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The China-Taiwan Tussle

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May 24, 2022

What is the issue?

A statement by US President Joe Biden suggesting that any attempt by China to invade Taiwan would attract American military intervention set off an angry response from the government in Beijing.

What is the current tension between China and Taiwan?

  • The current round of tensions between China and Taiwan began on October 1 2021, when China observes its National Day to mark the birth of the People’s Republic of China (PRC).
  • Coinciding with the 72nd anniversary celebrations, China flew over 100 fighter jets into Taiwan’s air defence identification zone.
  • Although largely unrecognised by other countries, Taiwan, officially the Republic of China (RoC), sees itself as a de jure sovereign state.
  • Since Taiwan is entirely dependent on the US for its defence, every spike in military tensions between China and Taiwan injects more hostility in the already strained relationship.

Where does Taiwan stand in relation to China and the world?

  • Taiwan, earlier known as Formosa is a tiny island off the east coast of China.
  • It is where Chinese republicans of the Kuomintang government retreated after the 1949 victory of the communists and it has since continued as the Republic of China.
  • The island is located in the East China Sea, to the northeast of Hong Kong, north of the Philippines and south of South Korea, and southwest of Japan.
  • Taiwan observes October 10 as its national day as it was on this day in 1911 that sections of the Manchu army rose in rebellion, leading ultimately to the overthrow of the Qing dynasty.
  • The RoC was declared on December 29, 1911, and it found its feet in the 1920s under the leadership of Dr Sun Yat-sen, founder of the Kuomintang (KMT) Party.
  • Since its founding in 1949, the PRC has believed that Taiwan must be reunified with the mainland, while the RoC has held out as an independent country.
  • The RoC became the non-communist frontier against China during the Cold War.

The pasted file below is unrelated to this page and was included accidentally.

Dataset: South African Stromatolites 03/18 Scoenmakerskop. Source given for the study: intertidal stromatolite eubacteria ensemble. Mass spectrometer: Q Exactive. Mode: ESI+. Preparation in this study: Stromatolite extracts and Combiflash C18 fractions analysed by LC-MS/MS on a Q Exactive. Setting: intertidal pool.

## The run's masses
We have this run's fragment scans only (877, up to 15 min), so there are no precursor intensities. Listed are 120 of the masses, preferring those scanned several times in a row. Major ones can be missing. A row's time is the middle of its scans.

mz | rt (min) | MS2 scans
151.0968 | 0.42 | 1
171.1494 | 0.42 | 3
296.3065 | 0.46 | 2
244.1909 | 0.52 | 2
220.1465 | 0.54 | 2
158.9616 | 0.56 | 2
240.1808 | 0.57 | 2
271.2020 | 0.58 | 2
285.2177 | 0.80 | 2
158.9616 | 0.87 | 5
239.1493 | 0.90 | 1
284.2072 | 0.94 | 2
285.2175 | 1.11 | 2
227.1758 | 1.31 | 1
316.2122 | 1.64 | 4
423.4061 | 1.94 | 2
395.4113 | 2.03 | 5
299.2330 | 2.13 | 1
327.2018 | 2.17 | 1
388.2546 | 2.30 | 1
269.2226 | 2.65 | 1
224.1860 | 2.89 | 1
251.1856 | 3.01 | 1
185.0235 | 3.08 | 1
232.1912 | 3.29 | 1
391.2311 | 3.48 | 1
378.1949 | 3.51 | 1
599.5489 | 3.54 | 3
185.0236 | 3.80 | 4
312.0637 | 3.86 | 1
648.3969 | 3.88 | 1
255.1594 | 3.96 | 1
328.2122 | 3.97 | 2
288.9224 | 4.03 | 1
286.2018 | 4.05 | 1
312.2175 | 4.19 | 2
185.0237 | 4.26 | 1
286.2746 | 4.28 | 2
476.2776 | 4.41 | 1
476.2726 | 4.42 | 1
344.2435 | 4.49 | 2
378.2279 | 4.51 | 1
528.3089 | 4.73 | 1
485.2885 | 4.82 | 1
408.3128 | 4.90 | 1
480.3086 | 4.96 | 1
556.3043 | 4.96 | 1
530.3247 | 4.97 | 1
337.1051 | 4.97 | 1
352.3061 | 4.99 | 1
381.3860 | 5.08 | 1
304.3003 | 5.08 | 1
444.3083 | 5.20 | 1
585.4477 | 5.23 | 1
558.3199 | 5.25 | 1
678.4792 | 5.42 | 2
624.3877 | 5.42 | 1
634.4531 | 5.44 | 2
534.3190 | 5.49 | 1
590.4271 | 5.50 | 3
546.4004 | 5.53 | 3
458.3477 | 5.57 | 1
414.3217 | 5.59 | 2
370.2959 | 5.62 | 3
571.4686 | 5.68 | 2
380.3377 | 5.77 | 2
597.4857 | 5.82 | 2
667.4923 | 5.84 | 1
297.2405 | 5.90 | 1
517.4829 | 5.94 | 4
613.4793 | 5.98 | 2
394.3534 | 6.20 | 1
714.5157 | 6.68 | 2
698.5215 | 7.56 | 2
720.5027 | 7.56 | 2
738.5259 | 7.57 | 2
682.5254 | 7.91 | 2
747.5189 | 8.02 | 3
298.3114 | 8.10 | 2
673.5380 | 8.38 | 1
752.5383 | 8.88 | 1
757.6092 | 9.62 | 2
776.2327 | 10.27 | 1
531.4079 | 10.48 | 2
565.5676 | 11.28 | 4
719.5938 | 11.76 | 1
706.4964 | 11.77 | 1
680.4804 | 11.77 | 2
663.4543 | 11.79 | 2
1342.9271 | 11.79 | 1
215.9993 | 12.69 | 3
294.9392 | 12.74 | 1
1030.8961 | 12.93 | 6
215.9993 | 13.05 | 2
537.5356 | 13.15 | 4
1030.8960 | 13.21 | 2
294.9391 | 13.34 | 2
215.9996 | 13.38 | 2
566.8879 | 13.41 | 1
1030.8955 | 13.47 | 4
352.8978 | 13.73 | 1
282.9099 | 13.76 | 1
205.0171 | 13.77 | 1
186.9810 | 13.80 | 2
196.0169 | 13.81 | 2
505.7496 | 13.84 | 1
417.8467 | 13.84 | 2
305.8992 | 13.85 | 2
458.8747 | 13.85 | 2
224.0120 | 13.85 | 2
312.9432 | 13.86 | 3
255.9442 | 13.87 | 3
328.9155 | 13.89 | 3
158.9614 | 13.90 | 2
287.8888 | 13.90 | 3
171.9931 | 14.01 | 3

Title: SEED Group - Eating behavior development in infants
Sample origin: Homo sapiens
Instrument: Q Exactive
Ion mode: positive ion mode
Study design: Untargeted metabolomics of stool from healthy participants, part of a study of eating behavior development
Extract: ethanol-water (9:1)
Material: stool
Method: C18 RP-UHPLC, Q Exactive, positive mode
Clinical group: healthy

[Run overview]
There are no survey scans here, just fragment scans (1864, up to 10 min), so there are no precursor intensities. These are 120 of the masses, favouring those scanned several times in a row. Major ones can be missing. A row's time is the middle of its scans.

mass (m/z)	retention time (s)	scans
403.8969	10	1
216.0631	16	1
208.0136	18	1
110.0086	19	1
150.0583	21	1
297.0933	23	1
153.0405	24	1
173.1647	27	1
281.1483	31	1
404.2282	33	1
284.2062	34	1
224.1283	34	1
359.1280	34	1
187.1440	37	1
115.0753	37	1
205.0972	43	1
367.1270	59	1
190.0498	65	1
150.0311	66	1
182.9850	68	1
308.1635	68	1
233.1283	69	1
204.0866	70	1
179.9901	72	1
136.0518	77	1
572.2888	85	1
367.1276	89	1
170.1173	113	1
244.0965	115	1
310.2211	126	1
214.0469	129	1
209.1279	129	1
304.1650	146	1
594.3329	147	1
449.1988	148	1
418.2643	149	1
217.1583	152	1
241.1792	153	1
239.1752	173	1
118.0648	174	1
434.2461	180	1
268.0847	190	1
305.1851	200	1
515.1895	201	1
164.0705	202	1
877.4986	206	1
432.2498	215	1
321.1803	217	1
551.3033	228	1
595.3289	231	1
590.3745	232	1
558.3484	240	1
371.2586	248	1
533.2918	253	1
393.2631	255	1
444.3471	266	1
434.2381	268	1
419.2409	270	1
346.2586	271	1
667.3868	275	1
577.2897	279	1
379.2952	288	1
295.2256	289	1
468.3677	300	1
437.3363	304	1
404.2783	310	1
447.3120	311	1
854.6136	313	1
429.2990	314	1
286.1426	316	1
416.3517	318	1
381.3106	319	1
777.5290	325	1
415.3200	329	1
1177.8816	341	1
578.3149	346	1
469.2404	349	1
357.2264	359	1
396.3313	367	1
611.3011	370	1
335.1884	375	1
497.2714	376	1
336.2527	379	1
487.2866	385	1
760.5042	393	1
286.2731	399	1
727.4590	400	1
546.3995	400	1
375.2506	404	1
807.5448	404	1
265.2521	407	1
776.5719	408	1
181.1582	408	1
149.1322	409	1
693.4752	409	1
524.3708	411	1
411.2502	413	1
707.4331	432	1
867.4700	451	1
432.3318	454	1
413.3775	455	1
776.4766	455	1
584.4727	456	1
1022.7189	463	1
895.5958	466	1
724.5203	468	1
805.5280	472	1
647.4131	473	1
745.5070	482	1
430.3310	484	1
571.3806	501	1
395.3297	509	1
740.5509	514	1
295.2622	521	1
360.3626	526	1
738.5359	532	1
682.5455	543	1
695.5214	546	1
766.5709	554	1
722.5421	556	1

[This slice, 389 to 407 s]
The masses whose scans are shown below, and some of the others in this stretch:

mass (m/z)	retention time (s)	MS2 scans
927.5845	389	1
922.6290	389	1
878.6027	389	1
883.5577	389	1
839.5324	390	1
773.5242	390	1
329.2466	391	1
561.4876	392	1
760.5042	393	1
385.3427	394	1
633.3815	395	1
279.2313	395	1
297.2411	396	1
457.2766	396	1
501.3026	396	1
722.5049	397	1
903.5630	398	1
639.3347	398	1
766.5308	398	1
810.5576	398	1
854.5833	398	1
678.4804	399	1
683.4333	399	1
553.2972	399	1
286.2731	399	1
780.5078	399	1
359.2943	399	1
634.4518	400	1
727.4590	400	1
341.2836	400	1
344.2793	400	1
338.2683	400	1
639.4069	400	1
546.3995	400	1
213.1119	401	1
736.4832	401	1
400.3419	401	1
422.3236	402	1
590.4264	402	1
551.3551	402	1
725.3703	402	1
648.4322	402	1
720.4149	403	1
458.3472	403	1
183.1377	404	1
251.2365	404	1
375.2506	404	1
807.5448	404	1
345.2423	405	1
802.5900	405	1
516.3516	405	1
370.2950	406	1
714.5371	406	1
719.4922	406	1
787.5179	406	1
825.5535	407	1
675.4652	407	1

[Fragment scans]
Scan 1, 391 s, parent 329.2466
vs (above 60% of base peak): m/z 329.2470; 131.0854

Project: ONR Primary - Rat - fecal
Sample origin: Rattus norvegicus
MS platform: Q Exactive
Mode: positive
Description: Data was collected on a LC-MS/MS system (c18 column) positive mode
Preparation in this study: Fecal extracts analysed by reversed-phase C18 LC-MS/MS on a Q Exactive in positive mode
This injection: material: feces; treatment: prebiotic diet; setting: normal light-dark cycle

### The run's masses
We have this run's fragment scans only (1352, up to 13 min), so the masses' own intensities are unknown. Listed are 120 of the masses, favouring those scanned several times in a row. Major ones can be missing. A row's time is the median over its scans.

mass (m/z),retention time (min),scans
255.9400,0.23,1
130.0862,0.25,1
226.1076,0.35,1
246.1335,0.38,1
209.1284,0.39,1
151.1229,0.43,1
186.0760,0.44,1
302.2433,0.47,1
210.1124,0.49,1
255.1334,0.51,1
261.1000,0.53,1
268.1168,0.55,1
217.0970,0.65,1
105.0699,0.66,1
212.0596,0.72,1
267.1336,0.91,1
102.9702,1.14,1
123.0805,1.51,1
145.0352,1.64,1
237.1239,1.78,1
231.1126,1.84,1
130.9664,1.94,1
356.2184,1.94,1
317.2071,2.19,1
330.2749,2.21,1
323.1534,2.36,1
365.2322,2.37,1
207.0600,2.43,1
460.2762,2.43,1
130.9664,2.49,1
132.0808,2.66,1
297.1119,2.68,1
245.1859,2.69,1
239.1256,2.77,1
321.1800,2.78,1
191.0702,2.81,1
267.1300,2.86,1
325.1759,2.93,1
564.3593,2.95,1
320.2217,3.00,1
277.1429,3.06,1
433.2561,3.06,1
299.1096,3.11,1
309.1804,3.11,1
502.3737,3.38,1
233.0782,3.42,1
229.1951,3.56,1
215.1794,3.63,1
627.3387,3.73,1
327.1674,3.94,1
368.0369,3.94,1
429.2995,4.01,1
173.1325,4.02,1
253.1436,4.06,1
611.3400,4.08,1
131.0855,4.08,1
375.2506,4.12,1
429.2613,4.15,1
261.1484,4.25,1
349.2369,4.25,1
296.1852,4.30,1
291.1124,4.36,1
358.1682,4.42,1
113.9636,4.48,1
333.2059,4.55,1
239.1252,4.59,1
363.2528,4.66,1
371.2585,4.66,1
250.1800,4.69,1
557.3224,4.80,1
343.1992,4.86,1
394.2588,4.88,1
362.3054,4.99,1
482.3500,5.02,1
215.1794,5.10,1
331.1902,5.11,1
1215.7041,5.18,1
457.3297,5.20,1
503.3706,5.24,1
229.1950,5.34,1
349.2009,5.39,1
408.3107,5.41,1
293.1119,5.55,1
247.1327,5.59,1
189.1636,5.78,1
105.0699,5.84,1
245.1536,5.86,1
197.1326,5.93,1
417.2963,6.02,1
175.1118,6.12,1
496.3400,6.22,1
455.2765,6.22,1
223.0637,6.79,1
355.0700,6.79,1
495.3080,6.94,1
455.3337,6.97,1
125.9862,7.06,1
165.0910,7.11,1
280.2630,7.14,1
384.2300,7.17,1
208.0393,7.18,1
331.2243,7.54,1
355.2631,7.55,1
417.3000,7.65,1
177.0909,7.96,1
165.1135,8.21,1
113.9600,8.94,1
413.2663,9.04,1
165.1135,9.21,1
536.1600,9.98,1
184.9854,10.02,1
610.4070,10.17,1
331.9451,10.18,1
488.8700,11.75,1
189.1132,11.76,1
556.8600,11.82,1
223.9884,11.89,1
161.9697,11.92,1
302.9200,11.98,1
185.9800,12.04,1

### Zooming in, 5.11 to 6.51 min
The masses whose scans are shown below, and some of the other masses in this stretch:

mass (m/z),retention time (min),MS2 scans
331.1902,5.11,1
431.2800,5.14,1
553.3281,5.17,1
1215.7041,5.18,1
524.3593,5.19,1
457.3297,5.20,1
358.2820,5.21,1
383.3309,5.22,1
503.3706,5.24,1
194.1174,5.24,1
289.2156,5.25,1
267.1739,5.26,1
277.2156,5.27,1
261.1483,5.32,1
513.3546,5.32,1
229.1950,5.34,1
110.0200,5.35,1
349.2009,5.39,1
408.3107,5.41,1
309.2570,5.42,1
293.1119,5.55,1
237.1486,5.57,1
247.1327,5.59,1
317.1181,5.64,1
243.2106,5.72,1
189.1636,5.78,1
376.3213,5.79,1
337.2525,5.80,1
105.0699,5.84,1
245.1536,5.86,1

Just 15 countries around the world recognise Taiwan.

When did the tensions with China begin to acquire a serious dimension?

  • In 1954-55, and in 1958, the PRC bombed the Jinmen, Mazu, and Dachen islands under Taiwan’s control.
  • The Congress passed the Formosa Resolution authorising President Dwight D Eisenhower to defend RoC territory.
  • In 1955, Premier Zhou En-lai declared at the Bandung Conference that he wanted negotiations with the US.
  • But as civil war broke out in Lebanon in 1958, China resumed the bombing, provoking the US to supply Taiwanese outposts on the islands.
  • The PRC and ROC then arrived at an arrangement to bomb each other’s garrisons on alternate days which continued until 1971.
  • The most serious encounter was in 1995-96, when China began testing missiles in the seas around Taiwan, triggering the biggest US mobilisation in the region since the Vietnam War.

How has Taiwan’s recent political and economic history unfolded?

  • Starting from the 1990s, and despite the missile crisis, relations between the PRC and RoC improved, and trade ties were established.
  • As the British prepared to exit Hong Kong in 1999, the “One China, Two Systems” solution was offered but it was rejected by the Taiwanese.
  • In 2004, China started drafting an anti-secession law aimed at Taiwan.
  • The 2016 election of President Tsai marked the onset of a sharp pro-independence phase in Taiwan, and the current tensions with China coincided with her re-election in 2020.
  • Taiwan now has massive economic interests, including investments in China.

How did the current round of tensions come about?

The US has a policy of “strategic ambiguity” towards Taiwan which means that it maintains ties with Taipei, and sells weapons to it, but officially subscribes to the PRC’s “One China Policy”.

  • In 2020, President Xi Jinping asked the PLA to prepare for war, triggering alarm in Taiwan, which read it as an open threat.
  • The Biden Administration declared America’s “rock solid” commitment to Taiwan.
  • In 2021, Taiwan reported Chinese jets in its air defence zone.
  • Xi appeared to allay fears of a forcible takeover, and spoke about peaceful reunification but underlined that the historical task of the complete reunification of the motherland will definitely be fulfilled.
  • After speaking with Xi in 2021, Biden had said that they had agreed to abide by the “Taiwan Agreement”, under which US support for the “One China Policy” is premised on Beijing not invading Taiwan.

What are the implications of the rising tensions for India?

  • India and Taiwan currently maintain “trade and cultural exchange” offices in each other’s capitals.
  • India has been reported to be in talks with Taipei to bring a $7.5-billion semiconductor chip manufacturing plant to India.
  • There have been suggestions that India should review its One China Policy and use not just the Tibet card, but also develop more robust relations with Taiwan to send a message to Beijing.

 

Reference

  1. https://indianexpress.com/article/explained/china-taiwan-tussle-history-current-tensions-impact-explained-7932161/

 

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